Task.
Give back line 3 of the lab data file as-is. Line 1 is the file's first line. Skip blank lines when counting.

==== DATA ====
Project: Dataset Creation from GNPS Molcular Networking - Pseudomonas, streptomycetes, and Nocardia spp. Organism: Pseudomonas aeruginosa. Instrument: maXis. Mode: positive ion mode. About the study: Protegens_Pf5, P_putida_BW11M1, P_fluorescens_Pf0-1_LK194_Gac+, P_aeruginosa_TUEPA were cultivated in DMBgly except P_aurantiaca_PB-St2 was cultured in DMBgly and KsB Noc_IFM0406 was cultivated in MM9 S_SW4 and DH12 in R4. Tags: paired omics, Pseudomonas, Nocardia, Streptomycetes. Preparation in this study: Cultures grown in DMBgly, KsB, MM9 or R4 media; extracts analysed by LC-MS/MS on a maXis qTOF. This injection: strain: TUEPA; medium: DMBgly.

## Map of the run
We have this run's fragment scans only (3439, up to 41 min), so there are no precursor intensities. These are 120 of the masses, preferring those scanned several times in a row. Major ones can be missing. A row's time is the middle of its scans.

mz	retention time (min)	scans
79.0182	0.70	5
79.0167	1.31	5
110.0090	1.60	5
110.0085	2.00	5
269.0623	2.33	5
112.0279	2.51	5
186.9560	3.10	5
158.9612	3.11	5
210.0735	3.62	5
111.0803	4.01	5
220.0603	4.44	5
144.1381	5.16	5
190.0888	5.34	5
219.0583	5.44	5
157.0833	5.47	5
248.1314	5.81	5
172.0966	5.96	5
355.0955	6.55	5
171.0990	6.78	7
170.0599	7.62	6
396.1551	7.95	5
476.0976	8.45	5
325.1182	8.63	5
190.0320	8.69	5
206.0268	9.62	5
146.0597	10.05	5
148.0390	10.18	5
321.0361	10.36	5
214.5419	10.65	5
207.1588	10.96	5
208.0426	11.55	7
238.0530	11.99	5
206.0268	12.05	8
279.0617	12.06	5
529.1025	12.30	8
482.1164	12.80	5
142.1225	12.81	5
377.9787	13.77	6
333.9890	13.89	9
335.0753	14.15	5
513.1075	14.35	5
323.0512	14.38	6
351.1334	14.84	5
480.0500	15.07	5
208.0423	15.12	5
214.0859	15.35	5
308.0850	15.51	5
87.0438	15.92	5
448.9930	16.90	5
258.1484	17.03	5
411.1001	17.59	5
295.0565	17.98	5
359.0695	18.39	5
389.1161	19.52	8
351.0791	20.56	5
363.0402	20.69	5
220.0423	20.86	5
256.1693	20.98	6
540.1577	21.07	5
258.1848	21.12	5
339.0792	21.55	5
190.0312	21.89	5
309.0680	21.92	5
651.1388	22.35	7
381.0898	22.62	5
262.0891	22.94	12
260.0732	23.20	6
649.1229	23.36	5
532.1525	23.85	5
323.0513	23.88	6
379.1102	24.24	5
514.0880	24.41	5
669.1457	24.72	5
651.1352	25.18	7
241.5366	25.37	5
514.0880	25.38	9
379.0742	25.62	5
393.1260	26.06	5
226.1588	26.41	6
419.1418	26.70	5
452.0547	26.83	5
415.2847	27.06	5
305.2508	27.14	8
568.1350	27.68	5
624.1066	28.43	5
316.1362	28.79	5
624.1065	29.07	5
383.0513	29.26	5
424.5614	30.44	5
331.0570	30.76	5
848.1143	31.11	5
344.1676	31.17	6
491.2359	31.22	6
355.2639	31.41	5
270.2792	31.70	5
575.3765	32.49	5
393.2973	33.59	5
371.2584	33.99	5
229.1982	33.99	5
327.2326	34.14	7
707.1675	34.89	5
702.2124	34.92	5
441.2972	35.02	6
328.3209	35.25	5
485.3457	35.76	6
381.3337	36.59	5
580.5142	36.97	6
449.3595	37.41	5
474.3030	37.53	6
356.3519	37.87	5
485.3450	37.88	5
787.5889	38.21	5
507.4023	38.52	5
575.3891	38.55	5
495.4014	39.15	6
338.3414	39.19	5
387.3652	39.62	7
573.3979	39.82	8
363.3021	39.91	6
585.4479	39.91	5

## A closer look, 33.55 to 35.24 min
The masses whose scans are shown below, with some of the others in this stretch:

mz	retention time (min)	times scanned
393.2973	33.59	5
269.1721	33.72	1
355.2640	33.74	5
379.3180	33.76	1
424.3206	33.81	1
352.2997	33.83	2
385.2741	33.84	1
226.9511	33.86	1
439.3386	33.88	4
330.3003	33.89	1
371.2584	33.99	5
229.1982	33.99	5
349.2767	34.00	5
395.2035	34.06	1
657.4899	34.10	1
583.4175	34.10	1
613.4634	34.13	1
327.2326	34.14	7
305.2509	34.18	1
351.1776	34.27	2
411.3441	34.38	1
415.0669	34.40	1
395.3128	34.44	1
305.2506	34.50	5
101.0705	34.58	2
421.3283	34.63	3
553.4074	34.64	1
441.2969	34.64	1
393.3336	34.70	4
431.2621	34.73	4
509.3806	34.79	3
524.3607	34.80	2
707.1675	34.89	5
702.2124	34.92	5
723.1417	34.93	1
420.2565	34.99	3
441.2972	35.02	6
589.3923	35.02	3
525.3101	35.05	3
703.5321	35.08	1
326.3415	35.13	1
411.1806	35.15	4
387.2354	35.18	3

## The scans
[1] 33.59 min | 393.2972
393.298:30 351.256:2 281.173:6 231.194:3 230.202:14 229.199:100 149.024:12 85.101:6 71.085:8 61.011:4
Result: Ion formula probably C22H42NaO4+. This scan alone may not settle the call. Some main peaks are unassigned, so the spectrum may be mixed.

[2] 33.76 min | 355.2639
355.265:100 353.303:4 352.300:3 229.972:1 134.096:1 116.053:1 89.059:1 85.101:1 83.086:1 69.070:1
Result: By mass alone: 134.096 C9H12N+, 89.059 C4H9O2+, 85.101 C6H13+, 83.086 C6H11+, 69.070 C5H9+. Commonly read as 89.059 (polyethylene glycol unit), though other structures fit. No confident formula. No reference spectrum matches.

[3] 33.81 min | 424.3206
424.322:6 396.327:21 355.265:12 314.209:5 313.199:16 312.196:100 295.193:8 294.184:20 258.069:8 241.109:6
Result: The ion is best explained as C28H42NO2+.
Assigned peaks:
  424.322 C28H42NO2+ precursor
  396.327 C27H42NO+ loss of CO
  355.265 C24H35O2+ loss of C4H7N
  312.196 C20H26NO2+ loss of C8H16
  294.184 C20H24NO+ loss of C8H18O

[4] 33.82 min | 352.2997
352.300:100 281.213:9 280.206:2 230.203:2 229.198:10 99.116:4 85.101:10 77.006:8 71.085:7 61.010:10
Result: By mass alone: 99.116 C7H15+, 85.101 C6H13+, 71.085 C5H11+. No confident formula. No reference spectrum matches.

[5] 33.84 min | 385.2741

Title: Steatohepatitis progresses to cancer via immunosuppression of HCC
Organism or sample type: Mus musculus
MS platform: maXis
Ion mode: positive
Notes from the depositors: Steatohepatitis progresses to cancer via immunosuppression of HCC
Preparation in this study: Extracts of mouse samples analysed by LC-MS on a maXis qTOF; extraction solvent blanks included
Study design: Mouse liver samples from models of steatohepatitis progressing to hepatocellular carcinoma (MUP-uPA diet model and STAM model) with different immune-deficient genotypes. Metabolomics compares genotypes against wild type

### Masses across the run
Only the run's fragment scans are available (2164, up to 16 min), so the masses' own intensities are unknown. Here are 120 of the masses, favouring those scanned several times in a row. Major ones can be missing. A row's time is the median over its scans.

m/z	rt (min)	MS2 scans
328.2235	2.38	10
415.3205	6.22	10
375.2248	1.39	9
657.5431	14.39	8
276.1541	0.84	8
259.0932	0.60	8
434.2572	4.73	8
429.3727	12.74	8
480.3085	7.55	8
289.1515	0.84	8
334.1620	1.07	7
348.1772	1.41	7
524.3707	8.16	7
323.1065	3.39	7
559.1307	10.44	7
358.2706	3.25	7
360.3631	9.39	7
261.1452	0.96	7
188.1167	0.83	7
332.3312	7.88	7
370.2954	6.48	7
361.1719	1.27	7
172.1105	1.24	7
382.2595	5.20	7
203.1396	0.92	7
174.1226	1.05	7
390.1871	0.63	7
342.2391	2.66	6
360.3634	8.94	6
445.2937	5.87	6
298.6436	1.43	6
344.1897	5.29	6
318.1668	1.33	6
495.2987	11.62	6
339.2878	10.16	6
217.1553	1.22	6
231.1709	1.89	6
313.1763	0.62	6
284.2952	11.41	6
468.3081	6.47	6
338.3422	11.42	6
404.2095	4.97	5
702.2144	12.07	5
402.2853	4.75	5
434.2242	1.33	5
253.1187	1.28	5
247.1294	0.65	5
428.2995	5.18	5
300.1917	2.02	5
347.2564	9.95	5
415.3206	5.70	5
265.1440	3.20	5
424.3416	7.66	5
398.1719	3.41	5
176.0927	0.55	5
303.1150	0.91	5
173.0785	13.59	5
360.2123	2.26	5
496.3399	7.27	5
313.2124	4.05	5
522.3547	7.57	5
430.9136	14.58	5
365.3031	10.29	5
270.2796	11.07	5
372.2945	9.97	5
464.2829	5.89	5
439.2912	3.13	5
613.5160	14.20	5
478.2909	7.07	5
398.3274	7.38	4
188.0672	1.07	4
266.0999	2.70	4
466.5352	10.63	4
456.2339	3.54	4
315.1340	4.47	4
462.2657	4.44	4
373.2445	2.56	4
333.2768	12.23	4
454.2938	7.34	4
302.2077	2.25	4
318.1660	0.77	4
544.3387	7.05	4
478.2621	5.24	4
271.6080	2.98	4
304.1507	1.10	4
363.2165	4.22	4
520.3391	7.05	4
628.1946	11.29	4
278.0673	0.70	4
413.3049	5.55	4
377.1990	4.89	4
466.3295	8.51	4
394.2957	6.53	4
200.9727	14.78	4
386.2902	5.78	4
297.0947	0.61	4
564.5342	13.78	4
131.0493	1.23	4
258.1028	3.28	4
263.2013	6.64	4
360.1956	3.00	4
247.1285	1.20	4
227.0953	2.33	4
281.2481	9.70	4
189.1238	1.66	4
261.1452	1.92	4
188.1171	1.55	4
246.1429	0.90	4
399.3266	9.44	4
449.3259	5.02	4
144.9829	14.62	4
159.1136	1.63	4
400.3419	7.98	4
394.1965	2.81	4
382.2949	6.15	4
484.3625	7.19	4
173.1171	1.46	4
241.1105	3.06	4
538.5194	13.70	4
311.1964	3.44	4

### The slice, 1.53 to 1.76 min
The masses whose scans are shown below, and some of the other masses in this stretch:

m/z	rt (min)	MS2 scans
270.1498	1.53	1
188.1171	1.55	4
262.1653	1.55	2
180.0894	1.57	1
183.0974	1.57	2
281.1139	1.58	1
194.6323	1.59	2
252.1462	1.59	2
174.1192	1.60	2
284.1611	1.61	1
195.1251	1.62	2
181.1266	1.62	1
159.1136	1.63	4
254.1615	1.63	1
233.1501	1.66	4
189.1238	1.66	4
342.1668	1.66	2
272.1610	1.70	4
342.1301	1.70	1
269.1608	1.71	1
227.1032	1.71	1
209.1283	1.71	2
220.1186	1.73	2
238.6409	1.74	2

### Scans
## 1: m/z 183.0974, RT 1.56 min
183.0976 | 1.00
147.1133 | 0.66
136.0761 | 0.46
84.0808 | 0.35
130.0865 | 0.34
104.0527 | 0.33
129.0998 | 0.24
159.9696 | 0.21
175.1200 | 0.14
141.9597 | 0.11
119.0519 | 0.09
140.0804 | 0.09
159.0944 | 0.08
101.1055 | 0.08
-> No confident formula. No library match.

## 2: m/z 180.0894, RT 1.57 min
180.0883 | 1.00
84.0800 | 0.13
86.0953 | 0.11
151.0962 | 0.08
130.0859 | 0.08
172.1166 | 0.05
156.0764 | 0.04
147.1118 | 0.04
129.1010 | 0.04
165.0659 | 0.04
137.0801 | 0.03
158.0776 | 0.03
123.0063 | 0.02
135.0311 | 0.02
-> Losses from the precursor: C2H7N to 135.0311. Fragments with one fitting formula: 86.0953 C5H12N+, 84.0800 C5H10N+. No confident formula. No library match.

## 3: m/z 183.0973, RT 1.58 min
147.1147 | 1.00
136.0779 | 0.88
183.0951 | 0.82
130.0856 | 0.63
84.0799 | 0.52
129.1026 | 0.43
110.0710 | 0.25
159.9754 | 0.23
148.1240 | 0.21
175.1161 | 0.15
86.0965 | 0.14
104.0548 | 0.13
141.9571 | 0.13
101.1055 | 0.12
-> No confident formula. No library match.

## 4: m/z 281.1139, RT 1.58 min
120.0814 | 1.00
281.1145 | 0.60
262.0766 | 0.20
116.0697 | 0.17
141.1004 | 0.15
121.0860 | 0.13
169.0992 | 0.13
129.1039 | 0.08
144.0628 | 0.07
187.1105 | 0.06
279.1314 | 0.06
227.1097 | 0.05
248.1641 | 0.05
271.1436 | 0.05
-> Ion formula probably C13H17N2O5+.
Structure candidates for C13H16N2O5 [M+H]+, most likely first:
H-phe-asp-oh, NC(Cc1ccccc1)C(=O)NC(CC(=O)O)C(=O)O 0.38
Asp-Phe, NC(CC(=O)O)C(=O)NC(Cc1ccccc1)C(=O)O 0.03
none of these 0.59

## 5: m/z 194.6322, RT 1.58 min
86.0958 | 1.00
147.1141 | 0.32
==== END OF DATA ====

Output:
We have this run's fragment scans only (3439, up to 41 min), so there are no precursor intensities. These are 120 of the masses, preferring those scanned several times in a row. Major ones can be missing. A row's time is the middle of its scans.